The Australian Tax Office is said to have issued audit warnings to the general Australian public based on taxes associated with dealing in cryptocurrencies. According to the tax collectors, about a million Australian residents are estimated to be dealing in cryptocurrencies, either by means of trading, or other numerous ways.
The news became public following a report that a spokesman of the taxation office said in an interview that the agency was in the process of contacting the hundreds of thousands of Australian residents who are obliged to pay taxes on their cryptocurrency earnings.
ATO To Send Audit Warnings To Over 350,000 Tax Payers
According to the spokesman, the ATO is in the process of contacting up to 350,000 individuals either by letter or email to “remind them” of their tax obligations when they trade in cryptocurrency, such as bitcoin.
Cryptocurrencies are considered to be a form of property and therefore an asset for capital gains tax purposes.
That means any financial gains made from the buying and selling of cryptocurrencies will generally be subject to capital gains tax and must be reported to the ATO.
Examples include selling, trading or exchanging cryptocurrency, converting it into Australian dollars or a foreign currency or using it to obtain goods or services.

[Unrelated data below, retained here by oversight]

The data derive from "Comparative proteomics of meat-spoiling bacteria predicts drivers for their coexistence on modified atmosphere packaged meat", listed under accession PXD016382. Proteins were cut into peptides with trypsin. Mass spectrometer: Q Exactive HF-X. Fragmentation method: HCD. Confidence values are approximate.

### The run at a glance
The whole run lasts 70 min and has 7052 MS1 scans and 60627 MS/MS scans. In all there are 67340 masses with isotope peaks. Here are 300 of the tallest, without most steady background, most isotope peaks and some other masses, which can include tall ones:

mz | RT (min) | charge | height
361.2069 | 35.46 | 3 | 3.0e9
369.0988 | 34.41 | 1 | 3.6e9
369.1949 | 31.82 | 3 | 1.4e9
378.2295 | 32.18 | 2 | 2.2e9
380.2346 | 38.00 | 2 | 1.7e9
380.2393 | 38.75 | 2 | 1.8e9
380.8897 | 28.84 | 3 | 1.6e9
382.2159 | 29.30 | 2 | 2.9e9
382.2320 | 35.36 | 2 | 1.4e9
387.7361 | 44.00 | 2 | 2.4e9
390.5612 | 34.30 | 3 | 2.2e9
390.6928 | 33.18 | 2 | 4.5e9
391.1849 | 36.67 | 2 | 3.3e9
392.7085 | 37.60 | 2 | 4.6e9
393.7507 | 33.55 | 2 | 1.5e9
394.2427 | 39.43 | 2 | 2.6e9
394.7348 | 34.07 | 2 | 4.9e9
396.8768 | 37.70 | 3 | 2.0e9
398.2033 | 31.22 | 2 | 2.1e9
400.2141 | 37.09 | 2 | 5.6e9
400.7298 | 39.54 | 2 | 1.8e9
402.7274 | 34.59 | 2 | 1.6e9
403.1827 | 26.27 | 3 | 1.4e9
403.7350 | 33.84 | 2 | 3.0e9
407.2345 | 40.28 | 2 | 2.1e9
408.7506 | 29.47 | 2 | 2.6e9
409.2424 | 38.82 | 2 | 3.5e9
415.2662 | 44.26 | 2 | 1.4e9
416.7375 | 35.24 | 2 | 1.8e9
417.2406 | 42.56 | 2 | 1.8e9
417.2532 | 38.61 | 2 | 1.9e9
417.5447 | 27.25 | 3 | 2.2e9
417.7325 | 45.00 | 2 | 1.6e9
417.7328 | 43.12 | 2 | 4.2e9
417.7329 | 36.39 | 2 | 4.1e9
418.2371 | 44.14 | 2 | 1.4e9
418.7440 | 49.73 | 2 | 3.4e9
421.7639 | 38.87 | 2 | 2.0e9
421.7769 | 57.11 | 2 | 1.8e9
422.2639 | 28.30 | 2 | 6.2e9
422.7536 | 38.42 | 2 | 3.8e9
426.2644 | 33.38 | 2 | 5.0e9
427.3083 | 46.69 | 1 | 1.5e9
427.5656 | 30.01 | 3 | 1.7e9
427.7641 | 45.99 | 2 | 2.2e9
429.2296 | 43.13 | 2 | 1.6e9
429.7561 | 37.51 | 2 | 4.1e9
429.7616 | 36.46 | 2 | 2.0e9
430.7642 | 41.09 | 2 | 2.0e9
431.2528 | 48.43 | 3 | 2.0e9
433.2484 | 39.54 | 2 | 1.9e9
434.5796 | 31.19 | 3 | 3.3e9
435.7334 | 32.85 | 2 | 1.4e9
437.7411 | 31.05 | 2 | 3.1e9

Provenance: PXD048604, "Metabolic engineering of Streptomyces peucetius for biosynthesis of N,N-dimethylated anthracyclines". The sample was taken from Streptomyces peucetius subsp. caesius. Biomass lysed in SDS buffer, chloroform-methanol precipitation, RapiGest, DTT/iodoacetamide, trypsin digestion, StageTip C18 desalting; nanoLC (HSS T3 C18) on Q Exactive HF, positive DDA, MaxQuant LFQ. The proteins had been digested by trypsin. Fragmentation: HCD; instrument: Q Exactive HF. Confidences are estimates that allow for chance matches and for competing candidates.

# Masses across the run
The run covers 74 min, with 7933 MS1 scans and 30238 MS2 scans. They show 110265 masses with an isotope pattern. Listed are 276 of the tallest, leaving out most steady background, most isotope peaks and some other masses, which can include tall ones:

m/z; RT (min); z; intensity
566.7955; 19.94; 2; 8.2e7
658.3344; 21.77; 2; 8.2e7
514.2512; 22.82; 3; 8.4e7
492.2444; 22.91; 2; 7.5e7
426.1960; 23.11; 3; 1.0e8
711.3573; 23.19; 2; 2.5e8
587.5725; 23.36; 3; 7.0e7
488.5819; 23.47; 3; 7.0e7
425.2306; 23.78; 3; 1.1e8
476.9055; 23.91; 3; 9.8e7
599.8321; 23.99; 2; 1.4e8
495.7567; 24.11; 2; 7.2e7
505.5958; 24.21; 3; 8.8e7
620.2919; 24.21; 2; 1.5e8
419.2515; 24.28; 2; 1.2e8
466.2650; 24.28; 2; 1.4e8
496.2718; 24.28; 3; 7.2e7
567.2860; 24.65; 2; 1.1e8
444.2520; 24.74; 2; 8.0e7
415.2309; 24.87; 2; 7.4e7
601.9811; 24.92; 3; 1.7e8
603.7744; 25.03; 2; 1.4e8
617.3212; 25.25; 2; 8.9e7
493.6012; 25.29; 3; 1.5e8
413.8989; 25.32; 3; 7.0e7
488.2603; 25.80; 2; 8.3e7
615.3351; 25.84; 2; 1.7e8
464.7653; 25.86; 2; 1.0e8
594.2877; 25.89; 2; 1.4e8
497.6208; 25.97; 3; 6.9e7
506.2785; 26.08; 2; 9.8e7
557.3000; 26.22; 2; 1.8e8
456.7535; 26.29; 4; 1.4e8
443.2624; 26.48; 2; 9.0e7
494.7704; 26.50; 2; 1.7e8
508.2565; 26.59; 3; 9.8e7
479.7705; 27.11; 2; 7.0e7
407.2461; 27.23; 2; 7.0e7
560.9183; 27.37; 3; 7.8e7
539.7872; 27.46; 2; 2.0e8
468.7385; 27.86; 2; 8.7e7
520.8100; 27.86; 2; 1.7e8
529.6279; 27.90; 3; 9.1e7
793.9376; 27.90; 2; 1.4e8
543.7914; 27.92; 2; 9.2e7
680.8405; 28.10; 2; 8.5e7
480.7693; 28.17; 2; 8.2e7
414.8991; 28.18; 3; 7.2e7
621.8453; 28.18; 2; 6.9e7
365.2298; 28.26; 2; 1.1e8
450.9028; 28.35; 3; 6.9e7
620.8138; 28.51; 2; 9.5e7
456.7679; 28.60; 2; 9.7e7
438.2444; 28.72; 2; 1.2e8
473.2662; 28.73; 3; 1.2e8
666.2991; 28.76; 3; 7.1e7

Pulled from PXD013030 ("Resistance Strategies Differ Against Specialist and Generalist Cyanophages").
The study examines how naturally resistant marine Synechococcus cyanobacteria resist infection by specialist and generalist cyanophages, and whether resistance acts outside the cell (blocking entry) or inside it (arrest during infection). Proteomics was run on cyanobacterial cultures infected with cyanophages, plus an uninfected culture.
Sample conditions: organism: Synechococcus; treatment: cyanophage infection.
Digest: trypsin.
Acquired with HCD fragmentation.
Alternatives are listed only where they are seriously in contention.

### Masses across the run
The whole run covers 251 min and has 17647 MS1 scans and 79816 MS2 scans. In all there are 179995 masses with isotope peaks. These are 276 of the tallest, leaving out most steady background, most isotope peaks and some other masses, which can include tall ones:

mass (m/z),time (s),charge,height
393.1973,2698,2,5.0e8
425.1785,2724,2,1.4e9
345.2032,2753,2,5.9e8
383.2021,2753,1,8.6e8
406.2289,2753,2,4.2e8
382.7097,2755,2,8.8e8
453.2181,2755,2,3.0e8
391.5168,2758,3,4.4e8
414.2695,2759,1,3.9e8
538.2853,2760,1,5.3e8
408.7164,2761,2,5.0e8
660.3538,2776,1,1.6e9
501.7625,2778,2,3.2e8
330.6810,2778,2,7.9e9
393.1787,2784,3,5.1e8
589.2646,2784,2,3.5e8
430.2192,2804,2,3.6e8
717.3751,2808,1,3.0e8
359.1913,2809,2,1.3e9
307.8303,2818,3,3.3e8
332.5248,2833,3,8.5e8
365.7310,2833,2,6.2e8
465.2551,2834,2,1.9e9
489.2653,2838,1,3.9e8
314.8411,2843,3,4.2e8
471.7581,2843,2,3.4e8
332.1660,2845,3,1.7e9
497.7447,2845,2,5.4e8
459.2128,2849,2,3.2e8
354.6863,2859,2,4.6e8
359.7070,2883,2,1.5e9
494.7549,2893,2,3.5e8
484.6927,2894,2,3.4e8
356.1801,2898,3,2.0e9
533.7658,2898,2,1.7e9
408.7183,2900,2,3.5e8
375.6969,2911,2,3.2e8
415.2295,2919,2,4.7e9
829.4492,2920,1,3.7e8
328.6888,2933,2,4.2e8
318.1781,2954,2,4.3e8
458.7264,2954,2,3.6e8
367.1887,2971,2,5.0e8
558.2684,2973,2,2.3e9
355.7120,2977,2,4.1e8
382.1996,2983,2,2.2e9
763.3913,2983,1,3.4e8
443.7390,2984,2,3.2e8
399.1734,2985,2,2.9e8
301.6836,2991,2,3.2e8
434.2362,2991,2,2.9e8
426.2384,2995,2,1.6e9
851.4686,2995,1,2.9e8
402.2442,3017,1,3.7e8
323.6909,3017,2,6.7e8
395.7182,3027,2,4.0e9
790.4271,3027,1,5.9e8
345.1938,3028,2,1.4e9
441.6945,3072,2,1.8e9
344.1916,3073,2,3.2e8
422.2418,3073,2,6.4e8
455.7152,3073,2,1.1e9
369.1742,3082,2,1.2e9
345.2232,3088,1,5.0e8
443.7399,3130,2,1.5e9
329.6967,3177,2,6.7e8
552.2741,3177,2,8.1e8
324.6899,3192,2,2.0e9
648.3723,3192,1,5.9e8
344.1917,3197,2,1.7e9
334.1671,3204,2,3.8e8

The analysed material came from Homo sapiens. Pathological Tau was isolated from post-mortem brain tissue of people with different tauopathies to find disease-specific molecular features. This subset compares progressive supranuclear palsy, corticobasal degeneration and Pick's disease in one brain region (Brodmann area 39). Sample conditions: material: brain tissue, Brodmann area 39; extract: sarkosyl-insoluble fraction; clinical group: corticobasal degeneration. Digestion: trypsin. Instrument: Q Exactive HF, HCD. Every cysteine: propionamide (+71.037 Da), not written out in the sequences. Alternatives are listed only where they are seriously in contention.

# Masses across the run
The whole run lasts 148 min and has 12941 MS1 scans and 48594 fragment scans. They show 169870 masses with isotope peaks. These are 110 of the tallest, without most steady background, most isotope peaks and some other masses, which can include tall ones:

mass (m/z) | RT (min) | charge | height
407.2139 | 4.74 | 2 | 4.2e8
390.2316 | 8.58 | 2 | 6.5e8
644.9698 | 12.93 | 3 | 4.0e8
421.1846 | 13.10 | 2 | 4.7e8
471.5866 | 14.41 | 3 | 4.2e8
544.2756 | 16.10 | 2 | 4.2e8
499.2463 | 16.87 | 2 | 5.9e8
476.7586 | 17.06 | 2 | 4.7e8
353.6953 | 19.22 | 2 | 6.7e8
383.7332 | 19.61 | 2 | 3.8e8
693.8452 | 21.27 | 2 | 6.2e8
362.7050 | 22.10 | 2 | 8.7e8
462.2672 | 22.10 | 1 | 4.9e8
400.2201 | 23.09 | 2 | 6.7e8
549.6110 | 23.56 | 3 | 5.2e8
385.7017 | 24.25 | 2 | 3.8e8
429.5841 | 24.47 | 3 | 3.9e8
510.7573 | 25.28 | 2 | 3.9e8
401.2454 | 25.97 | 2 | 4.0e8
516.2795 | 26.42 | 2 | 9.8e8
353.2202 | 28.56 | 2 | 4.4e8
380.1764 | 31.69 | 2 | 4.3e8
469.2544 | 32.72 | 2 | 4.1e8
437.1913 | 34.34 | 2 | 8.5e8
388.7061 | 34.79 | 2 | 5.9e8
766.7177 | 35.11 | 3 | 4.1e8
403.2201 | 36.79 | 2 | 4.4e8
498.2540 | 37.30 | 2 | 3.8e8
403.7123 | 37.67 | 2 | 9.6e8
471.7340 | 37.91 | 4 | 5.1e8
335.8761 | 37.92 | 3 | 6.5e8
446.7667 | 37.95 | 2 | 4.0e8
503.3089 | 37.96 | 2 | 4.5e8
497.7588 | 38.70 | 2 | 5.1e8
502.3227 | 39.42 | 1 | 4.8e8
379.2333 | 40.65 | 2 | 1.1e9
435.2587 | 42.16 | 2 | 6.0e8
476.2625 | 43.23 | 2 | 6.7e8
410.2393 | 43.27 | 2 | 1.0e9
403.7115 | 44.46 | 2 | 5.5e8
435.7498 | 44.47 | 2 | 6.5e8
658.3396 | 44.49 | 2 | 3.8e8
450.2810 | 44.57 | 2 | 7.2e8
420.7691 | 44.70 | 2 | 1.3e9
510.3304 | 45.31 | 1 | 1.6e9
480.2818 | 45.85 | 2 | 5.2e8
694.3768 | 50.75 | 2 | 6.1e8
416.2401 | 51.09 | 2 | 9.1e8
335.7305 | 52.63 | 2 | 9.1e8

An ATO spokesman told news.com.au investors in cryptocurrency should ensure they keep good records when they buy, sell or trade cryptocurrencies to make it a lot easier come tax time.
Those records should include receipts of purchase or transfer of cryptocurrency, exchange records, records of agent, accountant and legal costs, digital wallet records and keys, the date of the transactions, the value of the cryptocurrency in Australian dollars at the time of the transaction and what the transaction was for and who the other party was.
The Tax Office Already Has A Record Of Tax Payers Dealing In Crypto
“In April last year we published our Data Matching Protocol for cryptocurrency. Under this program we obtain cryptocurrency transaction data from currency exchanges on taxpayers who have bought and sold cryptocurrency,” the ATO spokesman said.
“Using this data we’ve found that due to the complex nature of cryptocurrencies, some people may not be aware that there may be tax obligations, so our campaign is designed to help raise awareness and give people the opportunity to fix any mistakes.
You can read more about your obligations with respect to cryptocurrency on our website or if you use a tax agent, you can discuss your obligations with them.”